A moment for denuclearization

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A moment for denuclearization

The sky over Beijing early this week is expected to be cloudy as the U.S.-China Strategic and Economic Dialogue will most likely produce rough words — instead of cooperation — which is highly suggestive of upcoming conflicts between the G-2 nations. The eighth dialogue of its kind is led by U.S. State Secretary John Kerry and Treasury Secretary Jaycob Lew and Chinese Vice Premier for the Economy Wang Yang and State Councilor Yang Jiechi in charge of foreign affairs.

The United States is unprecedentedly poised to pressure China on economic and security issues because it is a “China bashing time” ahead of the U.S. presidential election and because Barack Obama is determined to demand from China whatever he can in the last strategic dialogue in his presidency.

Uncle Sam is eager to repudiate Beijing for its manipulative yuan policy and overproduction of steel after putting the renminbi on its monitoring list as seen by Washington’s filing a complaint to the World Trade Organization for Beijing’s alleged levying unfair tariffs on chicken imports from the U.S. The trade war between America and China is not a distant matter for us because it will surely affect Korean steelmaking industries, which set up their production outposts in China. Korea runs the risk of being mired in disputes over tariffs for antidumping charges.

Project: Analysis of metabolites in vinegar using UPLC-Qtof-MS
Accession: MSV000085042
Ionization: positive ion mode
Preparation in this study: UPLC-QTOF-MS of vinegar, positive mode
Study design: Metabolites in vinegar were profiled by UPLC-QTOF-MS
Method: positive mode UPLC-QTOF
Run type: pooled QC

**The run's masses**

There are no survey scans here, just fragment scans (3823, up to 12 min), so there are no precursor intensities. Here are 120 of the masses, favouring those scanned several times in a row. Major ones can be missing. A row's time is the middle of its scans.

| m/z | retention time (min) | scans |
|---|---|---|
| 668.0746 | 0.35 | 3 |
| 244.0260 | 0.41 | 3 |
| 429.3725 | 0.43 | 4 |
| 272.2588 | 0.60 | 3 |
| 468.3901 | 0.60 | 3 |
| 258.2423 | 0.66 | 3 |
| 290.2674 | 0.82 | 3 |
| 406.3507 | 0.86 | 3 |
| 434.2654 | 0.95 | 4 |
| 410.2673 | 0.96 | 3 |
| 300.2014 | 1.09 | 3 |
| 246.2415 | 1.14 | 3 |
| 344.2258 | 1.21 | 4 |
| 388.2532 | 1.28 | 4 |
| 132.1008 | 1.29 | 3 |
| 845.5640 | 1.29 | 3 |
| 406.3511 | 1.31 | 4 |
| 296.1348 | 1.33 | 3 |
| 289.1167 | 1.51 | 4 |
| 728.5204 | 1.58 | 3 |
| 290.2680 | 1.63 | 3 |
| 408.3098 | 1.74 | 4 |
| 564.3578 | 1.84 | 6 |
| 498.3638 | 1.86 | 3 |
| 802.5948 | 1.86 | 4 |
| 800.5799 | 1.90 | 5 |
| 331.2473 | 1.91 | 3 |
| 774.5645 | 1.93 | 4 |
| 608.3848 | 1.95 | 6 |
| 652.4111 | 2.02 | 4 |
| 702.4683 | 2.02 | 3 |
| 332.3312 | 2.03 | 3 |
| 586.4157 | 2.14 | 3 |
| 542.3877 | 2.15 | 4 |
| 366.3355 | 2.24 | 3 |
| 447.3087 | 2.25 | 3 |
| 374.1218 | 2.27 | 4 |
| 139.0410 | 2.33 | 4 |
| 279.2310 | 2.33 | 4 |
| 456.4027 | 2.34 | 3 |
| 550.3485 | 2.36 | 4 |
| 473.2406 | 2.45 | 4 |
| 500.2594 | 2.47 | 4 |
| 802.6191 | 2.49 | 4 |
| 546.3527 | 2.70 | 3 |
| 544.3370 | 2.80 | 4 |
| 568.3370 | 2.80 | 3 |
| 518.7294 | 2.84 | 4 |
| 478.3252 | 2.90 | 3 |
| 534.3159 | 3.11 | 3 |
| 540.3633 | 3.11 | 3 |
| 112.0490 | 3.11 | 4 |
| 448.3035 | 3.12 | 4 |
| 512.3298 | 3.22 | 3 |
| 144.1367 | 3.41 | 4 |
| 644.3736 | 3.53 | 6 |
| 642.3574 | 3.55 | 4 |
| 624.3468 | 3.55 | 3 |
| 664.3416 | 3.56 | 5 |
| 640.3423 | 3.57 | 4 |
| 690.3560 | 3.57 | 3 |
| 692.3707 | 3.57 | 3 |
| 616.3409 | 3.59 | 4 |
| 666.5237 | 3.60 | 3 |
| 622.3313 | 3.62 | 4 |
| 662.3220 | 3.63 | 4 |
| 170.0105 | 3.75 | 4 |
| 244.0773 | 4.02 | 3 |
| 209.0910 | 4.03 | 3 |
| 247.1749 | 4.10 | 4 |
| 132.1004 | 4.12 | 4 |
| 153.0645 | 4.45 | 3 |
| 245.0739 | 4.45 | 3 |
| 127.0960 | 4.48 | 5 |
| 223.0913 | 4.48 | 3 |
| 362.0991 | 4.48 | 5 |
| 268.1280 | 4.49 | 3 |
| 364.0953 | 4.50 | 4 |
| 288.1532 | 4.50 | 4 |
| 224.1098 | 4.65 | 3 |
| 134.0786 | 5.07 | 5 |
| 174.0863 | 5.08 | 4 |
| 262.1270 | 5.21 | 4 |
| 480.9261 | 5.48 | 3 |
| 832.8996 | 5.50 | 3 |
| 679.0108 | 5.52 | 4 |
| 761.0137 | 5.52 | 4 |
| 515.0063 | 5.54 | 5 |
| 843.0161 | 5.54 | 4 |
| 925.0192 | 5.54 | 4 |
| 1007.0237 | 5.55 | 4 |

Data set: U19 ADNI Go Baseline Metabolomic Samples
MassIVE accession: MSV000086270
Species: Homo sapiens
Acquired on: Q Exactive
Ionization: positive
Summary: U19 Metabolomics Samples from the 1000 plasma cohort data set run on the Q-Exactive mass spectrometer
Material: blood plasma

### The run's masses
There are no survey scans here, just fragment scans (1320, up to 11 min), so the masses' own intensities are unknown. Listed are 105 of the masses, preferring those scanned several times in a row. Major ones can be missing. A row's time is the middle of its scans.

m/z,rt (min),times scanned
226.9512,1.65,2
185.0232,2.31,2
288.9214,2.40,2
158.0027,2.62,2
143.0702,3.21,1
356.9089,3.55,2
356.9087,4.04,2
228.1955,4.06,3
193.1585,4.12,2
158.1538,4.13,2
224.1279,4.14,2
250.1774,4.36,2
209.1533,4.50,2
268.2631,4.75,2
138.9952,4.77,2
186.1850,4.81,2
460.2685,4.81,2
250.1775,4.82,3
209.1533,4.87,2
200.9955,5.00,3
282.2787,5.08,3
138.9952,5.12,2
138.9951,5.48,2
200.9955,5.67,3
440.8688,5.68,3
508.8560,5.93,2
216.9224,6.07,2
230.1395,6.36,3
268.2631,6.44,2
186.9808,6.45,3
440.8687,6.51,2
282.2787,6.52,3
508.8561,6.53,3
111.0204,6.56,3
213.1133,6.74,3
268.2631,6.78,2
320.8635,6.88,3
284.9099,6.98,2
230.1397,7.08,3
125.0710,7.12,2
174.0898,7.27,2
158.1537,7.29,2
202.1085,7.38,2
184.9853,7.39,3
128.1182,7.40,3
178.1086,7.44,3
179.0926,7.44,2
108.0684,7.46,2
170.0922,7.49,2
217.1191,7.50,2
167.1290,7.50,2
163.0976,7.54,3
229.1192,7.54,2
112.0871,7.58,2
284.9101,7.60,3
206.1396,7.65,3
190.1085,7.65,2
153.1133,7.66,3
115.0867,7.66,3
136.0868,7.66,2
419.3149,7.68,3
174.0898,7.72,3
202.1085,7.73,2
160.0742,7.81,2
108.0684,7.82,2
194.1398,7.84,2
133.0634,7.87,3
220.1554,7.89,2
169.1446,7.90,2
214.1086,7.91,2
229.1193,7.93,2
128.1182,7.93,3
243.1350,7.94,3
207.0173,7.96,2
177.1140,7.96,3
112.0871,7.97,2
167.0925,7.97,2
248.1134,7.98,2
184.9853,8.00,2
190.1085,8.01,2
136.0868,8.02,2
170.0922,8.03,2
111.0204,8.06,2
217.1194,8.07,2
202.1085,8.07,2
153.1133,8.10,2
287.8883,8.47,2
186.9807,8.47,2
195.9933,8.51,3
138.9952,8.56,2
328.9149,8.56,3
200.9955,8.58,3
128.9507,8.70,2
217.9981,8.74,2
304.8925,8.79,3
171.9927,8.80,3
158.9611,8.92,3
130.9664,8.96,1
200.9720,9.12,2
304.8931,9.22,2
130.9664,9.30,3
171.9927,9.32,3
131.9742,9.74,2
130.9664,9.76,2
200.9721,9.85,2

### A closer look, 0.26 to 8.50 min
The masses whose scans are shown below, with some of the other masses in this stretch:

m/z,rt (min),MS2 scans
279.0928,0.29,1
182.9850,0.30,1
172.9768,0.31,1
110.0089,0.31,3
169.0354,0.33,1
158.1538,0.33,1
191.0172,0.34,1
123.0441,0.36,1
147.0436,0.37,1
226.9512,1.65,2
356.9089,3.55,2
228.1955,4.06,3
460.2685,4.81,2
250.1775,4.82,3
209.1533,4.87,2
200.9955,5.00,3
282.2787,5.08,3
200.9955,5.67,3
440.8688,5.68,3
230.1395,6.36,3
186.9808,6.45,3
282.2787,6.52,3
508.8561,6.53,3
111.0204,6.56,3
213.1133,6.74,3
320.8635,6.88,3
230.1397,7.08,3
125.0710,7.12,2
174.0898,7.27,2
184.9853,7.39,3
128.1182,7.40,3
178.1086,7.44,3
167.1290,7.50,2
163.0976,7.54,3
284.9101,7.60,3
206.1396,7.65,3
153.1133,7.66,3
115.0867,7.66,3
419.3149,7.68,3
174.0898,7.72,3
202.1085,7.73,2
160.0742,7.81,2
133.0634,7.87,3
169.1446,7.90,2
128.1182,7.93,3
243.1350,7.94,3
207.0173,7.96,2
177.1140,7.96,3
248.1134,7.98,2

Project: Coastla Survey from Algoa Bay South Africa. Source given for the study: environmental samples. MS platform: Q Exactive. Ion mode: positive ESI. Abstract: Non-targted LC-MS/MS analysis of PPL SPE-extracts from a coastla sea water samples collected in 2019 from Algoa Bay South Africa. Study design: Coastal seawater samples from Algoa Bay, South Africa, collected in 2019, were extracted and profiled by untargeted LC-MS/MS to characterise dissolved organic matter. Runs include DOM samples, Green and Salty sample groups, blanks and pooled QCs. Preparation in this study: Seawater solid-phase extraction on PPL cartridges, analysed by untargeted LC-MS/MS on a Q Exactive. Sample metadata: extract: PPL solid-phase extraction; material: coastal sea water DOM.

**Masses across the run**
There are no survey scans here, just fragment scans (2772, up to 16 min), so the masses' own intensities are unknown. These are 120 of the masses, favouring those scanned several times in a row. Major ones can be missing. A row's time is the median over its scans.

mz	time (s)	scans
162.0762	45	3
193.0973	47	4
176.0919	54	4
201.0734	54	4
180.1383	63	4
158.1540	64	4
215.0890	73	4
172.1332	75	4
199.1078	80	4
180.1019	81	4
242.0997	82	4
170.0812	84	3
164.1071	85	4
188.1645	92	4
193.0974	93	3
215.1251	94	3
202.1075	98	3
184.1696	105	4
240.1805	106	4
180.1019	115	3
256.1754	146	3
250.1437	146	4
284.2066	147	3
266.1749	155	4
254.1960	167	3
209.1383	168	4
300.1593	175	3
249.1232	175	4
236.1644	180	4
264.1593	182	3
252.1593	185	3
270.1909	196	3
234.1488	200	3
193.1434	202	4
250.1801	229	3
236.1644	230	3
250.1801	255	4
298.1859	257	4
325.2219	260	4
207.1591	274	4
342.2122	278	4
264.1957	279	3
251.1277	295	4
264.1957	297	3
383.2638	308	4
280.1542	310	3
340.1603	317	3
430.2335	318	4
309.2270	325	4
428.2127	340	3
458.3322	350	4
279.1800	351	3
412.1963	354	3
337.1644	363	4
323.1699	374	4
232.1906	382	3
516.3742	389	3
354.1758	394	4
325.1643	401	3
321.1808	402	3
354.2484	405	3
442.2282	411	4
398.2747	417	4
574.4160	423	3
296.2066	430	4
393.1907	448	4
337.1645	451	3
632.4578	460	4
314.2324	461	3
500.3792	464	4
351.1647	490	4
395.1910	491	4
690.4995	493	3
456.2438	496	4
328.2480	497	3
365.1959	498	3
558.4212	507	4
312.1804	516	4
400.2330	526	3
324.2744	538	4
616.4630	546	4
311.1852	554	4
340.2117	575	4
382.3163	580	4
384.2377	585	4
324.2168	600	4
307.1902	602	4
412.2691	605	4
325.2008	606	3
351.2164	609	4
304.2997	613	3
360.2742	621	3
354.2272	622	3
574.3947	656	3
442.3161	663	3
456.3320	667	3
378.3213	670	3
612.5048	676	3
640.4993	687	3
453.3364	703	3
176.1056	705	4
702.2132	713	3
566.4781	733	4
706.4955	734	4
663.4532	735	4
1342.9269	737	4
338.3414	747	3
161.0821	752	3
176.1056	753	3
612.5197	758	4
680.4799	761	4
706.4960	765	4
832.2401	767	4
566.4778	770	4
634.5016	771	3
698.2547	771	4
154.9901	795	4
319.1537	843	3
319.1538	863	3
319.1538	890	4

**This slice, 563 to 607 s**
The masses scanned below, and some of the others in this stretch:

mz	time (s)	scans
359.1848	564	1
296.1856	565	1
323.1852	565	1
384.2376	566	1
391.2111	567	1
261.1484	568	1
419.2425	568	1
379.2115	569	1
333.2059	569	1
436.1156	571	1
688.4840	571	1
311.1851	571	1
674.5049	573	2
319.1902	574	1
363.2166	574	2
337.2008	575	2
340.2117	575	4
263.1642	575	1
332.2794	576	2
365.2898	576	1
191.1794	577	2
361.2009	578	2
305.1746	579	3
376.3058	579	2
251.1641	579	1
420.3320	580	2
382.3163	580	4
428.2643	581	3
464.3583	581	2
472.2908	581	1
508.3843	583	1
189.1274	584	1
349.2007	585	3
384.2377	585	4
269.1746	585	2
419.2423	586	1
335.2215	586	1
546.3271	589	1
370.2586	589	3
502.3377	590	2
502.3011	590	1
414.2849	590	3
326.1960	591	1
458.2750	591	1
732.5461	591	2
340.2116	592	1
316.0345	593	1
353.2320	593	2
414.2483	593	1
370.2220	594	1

But what attract our attention most is the North Korean nuclear issue. A subtle change of tides is palpable over the two countries’ approach to the conundrum after Chinese leader Xi Jinping gave a smile to North Korean Foreign Minister Ri Su Yong at Wednesday’s meeting with him, which hints at a possibility of a diplomatic thaw after frayed relations due to the North’s repeated tests of nuclear weapons and long-range missiles.

In the meantime, Washington designated North Korea as a country to be monitored for potential money laundering on the very day when Xi met with Ri. That’s an explicit warning to China not to engage in financial transactions with the North if China wants to have financial dealings with the U.S. China resists the U.S. move as “it is unfair to put sanctions on other countries based on domestic laws.”

Washington and Beijing can take different positions depending on their interests. But it must not lead to a disagreement on the nuclear issue which poses immediate threats to the peace and security of the world.

The international community is actively cooperating on the UN sanctions after the North’s fourth nuclear test in January. The Sino-U.S. friction must not cause any schisms on the anti-North sanctions. Instead, Washington and Beijing must use the dialogue as an opportunity to reinforce their cooperation on the issue. We hope the dialogue in Beijing helps Pyongyang to return to dialogue for the denuclearization, not for the sake of dialogue.

JoongAng Ilbo, Jun. 6, Page 22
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